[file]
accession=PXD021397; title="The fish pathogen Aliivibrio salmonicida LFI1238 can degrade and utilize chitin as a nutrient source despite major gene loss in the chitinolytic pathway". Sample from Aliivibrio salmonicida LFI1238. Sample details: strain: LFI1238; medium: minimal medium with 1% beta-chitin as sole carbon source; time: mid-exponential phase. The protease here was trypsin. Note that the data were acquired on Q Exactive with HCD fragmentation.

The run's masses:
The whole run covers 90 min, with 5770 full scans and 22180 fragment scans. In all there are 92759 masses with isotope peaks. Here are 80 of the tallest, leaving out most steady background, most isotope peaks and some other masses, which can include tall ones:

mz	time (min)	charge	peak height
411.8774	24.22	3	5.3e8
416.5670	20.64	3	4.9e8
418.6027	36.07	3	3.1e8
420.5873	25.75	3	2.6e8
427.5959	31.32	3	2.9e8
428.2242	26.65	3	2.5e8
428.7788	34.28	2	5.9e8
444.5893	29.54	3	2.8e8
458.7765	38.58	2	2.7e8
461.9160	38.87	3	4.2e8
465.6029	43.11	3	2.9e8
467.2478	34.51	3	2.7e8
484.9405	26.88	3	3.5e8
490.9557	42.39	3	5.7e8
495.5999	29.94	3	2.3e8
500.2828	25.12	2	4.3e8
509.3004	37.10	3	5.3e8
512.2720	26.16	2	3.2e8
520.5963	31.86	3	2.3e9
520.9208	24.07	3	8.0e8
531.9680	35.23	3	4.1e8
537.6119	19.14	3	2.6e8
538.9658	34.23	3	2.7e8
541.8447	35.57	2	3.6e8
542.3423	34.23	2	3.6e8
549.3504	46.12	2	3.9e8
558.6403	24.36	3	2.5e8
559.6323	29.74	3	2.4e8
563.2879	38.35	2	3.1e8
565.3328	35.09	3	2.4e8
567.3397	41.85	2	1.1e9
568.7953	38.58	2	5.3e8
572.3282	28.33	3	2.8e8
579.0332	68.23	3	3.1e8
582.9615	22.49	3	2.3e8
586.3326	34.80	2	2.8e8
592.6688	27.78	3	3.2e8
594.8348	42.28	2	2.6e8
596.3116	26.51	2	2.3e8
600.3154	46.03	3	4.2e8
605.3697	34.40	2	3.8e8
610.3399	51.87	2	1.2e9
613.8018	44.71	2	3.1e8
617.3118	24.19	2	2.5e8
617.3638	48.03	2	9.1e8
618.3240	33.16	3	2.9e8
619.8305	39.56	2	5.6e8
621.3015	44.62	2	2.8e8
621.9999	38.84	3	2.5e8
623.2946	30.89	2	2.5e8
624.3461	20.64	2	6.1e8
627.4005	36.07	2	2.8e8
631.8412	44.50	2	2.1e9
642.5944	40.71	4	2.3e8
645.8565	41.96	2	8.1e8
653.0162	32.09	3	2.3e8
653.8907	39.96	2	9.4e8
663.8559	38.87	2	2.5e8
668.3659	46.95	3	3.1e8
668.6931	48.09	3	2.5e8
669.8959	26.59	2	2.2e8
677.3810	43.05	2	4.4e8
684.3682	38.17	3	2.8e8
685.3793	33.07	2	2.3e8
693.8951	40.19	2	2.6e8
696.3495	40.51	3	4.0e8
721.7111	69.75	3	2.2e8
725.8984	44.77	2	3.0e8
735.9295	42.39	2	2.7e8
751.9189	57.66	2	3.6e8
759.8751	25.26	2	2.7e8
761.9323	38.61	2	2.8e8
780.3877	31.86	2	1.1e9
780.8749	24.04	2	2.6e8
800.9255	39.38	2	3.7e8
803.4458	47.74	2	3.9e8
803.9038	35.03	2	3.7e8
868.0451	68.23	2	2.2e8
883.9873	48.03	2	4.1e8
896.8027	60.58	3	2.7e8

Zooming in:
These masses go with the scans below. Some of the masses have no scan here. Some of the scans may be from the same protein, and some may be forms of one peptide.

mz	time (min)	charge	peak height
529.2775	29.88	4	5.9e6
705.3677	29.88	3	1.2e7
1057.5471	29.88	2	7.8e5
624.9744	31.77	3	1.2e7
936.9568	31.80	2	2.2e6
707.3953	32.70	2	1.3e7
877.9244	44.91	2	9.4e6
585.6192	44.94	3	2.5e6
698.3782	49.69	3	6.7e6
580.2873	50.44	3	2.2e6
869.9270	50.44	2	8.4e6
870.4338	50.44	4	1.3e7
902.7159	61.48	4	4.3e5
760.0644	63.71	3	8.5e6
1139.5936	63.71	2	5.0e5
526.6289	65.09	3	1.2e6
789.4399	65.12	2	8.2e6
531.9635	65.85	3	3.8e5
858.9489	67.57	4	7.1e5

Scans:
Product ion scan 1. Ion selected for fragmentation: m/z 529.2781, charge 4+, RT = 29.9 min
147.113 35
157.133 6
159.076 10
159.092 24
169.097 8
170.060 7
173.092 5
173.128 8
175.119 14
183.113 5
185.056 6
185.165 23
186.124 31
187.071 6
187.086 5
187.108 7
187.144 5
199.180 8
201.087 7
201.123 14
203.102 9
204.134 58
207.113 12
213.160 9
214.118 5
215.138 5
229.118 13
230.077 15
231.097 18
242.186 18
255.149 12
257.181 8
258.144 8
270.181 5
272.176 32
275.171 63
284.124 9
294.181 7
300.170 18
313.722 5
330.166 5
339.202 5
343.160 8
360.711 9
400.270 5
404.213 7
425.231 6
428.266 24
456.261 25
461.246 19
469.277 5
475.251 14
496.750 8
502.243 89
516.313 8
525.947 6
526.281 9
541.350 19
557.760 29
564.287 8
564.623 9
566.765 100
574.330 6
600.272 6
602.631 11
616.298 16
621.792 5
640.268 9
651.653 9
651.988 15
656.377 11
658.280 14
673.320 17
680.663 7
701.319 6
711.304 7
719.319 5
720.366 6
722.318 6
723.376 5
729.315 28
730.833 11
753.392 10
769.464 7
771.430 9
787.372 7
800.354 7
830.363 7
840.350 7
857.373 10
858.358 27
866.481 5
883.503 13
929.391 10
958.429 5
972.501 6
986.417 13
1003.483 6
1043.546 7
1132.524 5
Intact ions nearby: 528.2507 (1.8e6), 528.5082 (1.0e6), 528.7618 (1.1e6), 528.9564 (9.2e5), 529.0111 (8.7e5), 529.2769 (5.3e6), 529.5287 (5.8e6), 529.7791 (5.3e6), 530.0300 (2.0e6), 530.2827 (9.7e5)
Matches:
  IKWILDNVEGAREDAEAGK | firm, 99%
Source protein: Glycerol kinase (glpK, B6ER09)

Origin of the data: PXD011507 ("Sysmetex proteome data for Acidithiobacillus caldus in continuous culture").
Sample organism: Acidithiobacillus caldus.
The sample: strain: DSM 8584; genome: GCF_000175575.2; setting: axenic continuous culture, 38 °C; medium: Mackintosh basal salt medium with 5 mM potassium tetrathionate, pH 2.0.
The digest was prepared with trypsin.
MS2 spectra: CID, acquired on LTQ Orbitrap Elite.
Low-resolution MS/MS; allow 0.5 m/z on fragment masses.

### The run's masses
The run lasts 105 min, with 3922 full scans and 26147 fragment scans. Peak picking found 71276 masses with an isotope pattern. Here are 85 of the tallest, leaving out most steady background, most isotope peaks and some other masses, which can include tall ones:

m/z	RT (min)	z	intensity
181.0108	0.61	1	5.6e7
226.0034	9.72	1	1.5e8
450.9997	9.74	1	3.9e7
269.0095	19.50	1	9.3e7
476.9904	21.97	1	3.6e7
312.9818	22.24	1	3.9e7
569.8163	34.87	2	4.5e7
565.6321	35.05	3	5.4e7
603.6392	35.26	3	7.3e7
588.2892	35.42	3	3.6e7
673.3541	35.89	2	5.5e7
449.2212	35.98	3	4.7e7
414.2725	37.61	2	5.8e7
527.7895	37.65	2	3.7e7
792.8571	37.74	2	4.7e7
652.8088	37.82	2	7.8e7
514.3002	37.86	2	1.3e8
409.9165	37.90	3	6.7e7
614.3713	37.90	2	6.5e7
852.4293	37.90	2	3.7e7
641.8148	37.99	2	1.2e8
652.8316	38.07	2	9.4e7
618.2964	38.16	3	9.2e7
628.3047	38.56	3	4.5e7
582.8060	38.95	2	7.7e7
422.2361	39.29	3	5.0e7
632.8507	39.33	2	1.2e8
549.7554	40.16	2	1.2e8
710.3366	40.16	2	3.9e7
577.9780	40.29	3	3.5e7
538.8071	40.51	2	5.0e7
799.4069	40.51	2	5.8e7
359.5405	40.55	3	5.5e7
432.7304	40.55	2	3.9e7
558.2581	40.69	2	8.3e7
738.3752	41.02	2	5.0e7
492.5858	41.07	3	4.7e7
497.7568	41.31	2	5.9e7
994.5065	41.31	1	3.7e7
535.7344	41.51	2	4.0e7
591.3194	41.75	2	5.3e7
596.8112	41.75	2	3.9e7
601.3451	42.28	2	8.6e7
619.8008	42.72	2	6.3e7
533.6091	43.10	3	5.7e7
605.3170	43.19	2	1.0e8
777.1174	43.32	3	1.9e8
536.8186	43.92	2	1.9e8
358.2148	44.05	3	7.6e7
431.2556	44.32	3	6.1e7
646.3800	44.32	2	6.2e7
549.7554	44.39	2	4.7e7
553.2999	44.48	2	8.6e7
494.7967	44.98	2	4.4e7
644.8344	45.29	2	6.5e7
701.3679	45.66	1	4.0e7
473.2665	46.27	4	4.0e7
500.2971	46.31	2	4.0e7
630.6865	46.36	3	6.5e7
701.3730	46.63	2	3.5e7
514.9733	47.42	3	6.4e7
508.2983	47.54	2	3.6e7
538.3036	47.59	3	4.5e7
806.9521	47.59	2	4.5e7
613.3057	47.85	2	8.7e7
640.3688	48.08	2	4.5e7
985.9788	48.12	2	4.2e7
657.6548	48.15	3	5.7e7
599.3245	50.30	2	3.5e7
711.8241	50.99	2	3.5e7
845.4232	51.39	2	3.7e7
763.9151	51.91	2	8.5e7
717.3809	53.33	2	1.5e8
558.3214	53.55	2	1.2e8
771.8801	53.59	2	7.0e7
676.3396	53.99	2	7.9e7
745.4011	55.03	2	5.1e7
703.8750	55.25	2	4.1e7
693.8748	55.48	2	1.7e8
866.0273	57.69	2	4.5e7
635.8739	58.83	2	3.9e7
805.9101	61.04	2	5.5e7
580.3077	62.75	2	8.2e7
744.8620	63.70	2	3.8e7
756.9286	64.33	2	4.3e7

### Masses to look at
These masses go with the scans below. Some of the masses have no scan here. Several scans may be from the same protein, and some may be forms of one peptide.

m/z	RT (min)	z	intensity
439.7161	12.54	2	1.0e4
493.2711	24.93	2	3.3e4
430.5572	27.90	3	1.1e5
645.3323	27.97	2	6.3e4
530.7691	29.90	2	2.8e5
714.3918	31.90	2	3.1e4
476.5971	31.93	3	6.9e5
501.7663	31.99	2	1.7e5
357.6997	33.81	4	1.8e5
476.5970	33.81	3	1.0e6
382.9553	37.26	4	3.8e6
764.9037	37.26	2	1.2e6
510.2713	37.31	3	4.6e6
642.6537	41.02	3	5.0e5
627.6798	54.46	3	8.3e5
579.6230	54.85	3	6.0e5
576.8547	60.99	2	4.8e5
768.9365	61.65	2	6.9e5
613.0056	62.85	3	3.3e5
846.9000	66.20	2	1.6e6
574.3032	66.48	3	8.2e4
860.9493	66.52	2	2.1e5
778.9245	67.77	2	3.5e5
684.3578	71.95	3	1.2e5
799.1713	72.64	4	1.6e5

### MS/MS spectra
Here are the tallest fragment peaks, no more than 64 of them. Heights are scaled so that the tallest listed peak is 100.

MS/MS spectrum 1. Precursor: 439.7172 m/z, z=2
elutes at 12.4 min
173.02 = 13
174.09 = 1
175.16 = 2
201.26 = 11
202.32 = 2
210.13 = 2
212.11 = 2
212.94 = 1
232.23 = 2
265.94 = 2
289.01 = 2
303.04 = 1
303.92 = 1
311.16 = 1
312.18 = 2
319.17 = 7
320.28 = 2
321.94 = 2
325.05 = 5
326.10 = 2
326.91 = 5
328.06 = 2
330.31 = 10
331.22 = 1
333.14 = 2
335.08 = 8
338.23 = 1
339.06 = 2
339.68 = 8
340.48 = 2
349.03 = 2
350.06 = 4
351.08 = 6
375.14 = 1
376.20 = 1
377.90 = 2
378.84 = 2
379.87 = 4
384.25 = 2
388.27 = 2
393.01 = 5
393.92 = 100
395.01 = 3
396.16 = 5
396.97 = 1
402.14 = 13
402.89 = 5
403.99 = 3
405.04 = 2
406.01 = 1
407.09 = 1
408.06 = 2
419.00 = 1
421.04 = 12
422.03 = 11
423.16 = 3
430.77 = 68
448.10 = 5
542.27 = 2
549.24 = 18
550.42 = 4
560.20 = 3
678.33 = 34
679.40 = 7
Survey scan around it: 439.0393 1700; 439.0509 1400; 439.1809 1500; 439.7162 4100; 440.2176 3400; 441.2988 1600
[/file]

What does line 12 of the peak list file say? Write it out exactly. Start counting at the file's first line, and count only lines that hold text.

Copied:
444.5893	29.54	3	2.8e8